Gee's neckwear: untying the mystery
Published: Wednesday, October 20, 2010
Updated: Friday, June 15, 2012 22:06
Ohio State President E. Gordon Gee was ranked the nation's best public university president by Time magazine in 2009. But here on campus, students know him as the man in the bow tie.
"It's the most common question I get," Gee said, pointing to the blue and yellow polka-dotted fabric tied around his neck.
The small piece of clothing has become Gee's trademark.
"It's become a part of who he is," said Patricia Cunningham, OSU fashion historian and lecturer, and Lantern columnist. The bow tie "is a part of his personality. It's unique, and that draws students to him."
During a survey of OSU students conducted by The Lantern before Gee's quarterly visit to the newsroom, many students responded that they wanted to hear more about Gee's bow ties.
The bow tie tradition began 51 years ago when Gee was 15 years old. He was sitting in an ophthalmology office with his dad in Salt Lake City when he saw a bow tie for the first time.
"The guy sitting next to me had one, and I asked him what it was, kind of curious," Gee said during his Oct. 6 meeting with The Lantern editorial board. "He undid it and then he tied it again, and I said, ‘How cool.'
"So I got my father to buy me a couple, and that's how it all started," he said.
Gee now has a collection of more than 1,000 bow ties.
"I try not to wear the same one but once a year," Gee said. "Now this one you won't see for another at least 365 days — maybe another three years or so because I have so many of them."
Gee said his daughter likes to give him bow ties as gifts, but he gets them regularly from Carrot & Gibbs, a bow tie company that supplies stores such as Saks Fifth Avenue and Nordstrom.
"When I was a president at the University of Colorado, they would send me their samples," Gee said. "They just sent them to me (Oct. 5), and I sat there picking at a few, as a matter of fact."
Neil Borin, founder of Carrot & Gibbs and a fellow bow-tie wearer, remembers working with Gee when he started his company in 1987.
"I remember going over to his office when he was the president at the University of Colorado," Borin said. "He would look at fabrics with us."
Although Borin said he has not sent Gee bow tie samples for quite a few years, a local Carrot & Gibbs store is likely responsible for the recent gift.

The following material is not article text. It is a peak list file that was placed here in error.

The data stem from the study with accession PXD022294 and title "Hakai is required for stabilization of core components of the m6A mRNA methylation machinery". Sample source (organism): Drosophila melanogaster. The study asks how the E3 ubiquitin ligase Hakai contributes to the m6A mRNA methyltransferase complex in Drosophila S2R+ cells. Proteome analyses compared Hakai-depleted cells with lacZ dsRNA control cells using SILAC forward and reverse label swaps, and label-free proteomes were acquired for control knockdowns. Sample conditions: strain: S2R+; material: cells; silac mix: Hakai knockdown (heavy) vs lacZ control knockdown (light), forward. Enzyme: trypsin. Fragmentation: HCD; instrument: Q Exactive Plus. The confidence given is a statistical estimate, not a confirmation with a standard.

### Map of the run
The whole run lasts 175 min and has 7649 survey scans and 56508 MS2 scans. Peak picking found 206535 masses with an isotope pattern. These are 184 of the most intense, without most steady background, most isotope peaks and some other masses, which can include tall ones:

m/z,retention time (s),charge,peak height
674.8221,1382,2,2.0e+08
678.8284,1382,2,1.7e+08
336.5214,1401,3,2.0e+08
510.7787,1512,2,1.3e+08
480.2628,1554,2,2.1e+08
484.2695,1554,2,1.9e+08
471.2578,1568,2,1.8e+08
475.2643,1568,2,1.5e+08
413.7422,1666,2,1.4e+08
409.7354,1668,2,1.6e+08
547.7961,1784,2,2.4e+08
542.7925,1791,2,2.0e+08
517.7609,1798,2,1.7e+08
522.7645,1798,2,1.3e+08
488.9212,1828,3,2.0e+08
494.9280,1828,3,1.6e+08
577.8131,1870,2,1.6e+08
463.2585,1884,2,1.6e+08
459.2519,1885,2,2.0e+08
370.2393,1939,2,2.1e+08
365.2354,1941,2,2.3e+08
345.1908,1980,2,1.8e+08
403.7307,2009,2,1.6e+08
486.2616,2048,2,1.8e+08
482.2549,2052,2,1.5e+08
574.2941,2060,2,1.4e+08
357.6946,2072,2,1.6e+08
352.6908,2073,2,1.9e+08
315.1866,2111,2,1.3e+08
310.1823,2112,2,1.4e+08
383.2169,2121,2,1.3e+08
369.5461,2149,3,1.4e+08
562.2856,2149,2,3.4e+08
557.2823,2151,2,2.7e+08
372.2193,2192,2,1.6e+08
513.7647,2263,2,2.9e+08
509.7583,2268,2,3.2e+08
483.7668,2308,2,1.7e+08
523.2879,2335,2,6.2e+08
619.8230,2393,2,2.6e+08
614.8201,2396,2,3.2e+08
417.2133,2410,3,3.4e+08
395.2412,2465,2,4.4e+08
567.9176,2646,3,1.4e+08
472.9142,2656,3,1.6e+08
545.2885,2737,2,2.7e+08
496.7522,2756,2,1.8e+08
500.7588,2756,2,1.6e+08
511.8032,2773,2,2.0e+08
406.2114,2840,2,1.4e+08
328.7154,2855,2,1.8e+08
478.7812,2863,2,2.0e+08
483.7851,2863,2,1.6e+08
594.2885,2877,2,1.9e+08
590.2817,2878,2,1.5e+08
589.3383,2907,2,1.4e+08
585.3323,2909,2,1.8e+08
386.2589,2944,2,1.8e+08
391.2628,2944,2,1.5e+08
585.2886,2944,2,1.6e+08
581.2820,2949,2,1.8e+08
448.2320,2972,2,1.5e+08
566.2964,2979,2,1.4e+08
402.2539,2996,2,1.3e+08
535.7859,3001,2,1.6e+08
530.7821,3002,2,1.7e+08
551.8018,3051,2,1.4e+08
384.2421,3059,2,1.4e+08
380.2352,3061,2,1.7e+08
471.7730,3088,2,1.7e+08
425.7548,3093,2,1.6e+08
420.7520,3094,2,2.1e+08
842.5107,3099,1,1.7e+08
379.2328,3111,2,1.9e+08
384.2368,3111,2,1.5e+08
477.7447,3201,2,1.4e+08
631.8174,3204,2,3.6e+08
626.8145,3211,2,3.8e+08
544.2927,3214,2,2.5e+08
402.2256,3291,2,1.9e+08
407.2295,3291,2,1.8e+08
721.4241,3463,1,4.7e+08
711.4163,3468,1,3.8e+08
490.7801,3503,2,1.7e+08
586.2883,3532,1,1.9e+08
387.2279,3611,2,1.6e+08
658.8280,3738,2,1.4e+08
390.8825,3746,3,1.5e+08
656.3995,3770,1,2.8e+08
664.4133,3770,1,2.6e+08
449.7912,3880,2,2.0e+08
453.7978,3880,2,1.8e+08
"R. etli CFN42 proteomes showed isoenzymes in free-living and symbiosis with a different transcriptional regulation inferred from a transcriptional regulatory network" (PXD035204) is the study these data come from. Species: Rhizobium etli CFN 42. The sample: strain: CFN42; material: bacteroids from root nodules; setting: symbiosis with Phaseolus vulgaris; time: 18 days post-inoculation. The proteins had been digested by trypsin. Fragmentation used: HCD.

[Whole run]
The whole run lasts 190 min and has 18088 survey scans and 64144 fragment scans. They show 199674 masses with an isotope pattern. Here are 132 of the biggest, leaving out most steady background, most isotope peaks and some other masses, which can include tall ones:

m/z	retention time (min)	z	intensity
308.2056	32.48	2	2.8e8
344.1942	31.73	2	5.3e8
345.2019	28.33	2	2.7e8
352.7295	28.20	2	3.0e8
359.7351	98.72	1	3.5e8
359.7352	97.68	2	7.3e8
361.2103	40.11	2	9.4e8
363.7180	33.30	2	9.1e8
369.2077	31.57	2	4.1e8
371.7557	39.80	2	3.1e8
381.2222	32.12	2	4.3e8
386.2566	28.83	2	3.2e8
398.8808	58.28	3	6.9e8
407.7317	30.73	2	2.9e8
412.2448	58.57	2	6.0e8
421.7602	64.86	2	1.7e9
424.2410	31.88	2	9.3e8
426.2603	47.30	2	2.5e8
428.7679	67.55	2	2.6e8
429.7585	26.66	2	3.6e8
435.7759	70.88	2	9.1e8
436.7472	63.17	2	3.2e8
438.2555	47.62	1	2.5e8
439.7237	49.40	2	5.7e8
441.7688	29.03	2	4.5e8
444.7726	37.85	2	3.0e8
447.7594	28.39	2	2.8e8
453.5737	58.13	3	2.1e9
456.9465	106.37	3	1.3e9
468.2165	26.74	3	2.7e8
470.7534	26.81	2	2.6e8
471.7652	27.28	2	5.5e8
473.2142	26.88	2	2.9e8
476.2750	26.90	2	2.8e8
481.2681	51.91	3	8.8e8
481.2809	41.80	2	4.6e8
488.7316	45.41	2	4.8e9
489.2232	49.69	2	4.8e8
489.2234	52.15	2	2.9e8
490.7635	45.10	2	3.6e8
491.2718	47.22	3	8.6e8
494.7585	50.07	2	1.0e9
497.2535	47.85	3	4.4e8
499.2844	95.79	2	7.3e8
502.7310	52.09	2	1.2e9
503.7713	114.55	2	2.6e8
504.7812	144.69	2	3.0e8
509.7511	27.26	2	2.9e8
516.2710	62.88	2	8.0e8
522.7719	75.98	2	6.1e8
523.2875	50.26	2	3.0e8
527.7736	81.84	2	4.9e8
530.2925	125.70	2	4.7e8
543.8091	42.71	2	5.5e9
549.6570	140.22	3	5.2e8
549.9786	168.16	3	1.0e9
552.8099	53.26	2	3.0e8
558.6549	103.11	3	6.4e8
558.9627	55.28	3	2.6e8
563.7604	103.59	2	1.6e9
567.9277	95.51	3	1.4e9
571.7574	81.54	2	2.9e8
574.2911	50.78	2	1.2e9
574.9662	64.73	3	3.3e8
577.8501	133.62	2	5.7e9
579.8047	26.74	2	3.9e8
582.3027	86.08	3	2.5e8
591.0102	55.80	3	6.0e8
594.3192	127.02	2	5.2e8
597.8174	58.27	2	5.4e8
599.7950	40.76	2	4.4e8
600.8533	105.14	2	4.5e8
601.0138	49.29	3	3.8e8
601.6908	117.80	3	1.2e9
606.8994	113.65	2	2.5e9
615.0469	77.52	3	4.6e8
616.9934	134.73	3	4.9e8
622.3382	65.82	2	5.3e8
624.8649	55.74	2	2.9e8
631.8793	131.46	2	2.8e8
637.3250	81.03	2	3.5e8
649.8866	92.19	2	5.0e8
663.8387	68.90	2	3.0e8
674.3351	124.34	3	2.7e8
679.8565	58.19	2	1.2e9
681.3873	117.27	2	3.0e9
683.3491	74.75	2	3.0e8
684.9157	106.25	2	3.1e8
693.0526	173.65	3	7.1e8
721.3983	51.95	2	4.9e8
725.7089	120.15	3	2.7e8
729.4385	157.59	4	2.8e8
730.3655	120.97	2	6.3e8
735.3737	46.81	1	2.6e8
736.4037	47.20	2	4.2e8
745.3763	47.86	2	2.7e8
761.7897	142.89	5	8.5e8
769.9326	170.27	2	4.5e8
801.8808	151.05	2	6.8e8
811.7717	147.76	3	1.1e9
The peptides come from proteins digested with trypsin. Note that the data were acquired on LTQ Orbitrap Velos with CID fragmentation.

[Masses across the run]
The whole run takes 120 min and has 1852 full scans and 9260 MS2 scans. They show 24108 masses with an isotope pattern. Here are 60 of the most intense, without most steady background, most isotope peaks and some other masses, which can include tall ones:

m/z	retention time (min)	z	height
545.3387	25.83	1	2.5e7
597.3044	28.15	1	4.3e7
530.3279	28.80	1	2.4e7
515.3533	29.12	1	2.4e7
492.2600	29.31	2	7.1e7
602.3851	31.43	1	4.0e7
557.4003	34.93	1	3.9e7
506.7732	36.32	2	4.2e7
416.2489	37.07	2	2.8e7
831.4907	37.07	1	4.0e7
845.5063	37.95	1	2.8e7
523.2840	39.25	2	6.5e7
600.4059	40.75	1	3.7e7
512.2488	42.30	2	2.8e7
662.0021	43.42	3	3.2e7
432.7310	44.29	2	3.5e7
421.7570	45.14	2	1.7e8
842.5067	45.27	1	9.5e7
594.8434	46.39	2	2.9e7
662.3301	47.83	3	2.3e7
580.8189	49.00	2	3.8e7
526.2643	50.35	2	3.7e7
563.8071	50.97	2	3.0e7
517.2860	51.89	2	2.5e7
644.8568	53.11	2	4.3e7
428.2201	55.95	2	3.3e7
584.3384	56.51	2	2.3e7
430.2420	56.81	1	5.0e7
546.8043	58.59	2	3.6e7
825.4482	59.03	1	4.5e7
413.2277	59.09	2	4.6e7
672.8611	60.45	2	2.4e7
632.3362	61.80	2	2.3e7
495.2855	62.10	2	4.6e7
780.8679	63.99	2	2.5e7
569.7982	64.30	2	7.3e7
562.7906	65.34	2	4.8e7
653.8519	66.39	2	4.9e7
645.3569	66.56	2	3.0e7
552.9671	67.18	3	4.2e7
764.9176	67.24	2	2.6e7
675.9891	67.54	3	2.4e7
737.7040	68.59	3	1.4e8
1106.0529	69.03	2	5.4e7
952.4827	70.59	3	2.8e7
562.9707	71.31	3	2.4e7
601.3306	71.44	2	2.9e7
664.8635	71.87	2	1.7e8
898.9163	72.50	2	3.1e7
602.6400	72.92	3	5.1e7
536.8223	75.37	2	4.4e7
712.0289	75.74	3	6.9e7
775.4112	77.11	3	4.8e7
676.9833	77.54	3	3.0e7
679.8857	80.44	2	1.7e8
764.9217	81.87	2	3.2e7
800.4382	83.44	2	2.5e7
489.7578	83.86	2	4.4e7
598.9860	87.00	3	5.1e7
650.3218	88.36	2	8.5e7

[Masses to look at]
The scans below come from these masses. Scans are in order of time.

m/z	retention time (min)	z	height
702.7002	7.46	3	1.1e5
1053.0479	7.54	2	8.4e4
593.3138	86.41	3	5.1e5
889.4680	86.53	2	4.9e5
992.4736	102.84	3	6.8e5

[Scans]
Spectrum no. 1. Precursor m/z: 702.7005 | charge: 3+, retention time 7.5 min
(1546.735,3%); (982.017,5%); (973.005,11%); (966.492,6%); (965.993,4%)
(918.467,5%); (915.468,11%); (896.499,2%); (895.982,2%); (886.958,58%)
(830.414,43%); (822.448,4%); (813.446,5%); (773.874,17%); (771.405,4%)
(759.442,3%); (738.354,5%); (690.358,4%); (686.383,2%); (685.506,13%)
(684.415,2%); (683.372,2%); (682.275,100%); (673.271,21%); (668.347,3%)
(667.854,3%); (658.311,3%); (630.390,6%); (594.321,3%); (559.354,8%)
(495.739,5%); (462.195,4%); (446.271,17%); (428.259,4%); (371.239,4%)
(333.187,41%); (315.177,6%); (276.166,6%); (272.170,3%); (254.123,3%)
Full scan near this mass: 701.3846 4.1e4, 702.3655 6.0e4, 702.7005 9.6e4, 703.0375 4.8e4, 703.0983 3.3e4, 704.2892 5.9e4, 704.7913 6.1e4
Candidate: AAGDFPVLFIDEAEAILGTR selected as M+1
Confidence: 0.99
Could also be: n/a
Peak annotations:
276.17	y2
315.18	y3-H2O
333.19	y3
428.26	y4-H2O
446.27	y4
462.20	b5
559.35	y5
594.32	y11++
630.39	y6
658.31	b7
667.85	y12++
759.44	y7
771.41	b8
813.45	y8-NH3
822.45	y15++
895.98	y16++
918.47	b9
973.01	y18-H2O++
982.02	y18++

No matter how Gee gets his hands on the bow ties, Borin is happy to have Gee as a customer.
"Gordon Gee is a good-looking guy and wears the bow tie well," Borin said. "He truly is a special guy — he's a gentleman. We're proud to have him."
Borin said he would love to collaborate with Gee to create a special bow tie just for him.
"That would be a pleasure to do. In fact, that is a goal I have," Borin said. "It would be really fun to create a signature bow tie."
One of Gee's many bow ties has even made a journey into space. Richard M. Linnehan, an OSU alumnus, borrowed one of Gee's scarlet and gray bow ties to take aboard the space shuttle Endeavour in 2008. It was the first bow tie to be carried into space, OSU officials said.
The bow tie sensation has become so popular that, when shown one, many on the OSU campus instantly think of the university's president. Or at least that was the theory behind a Gee-themed OSU flag created by local flag maker Mary Leavitt. The flag features a block "O" with a bow tie underneath.
"I just like the bow ties. They identify him," said Leavitt, the 74-year-old owner of The Flag Lady's Flag Store in Columbus. "So I called up licensing and asked if I could do a bow tie flag for Dr. Gee." Leavitt was quick to create the Gee-themed flag and send it off for his approval.
"They said Dr. Gee would have to approve it, so I sent it over to him," Leavitt said. "Within a minute, we heard back from him. He just loves it. He flies it at his house."
Gee isn't the only one fond of the flag. Leavitt said it sells well at her North High Street shop.
"People love it," she said. "It just means so much to me that I can do this for him … He's just so down-to-earth and yet so brilliant. I just think the world of him."
The traits Leavitt loves about Gee seem to be common among bow-tie wearers. The university president joins notable bow-tie wearers such as Albert Einstein, Abraham Lincoln, Winston Churchill and even Disney's Donald Duck.
"I think that someone who wears a bow tie isn't afraid to be different," Cunningham said.
Bow ties might come in second place to long neck ties in the popularity race, but not in Gee's mind.
"I do not own a long tie," he said. "In fact, I don't know how to tie a long tie."
Gee can't say whether he has ever influenced someone to wear a bow tie but said he does know he has sparked student interest in them. Bow-tying lessons are a top request.
"What I need to do, twice a year, is to have a bow-tying lesson," Gee said.
Until that happens, students can get Gee's instruction with a short video posted on YouTube.
"Now I want you to know that I'm doing this without a mirror," Gee said in the YouTube video. "Not many people in the world can tie a bow tie without a mirror."
Gee prides himself on his neckwear, so don't ask him to pick among the most beloved of his collection.
"I have no favorites," Gee said.
But he does hold a special place for certain colors.
"I do have some favorite scarlet and gray ones," Gee said with a smile.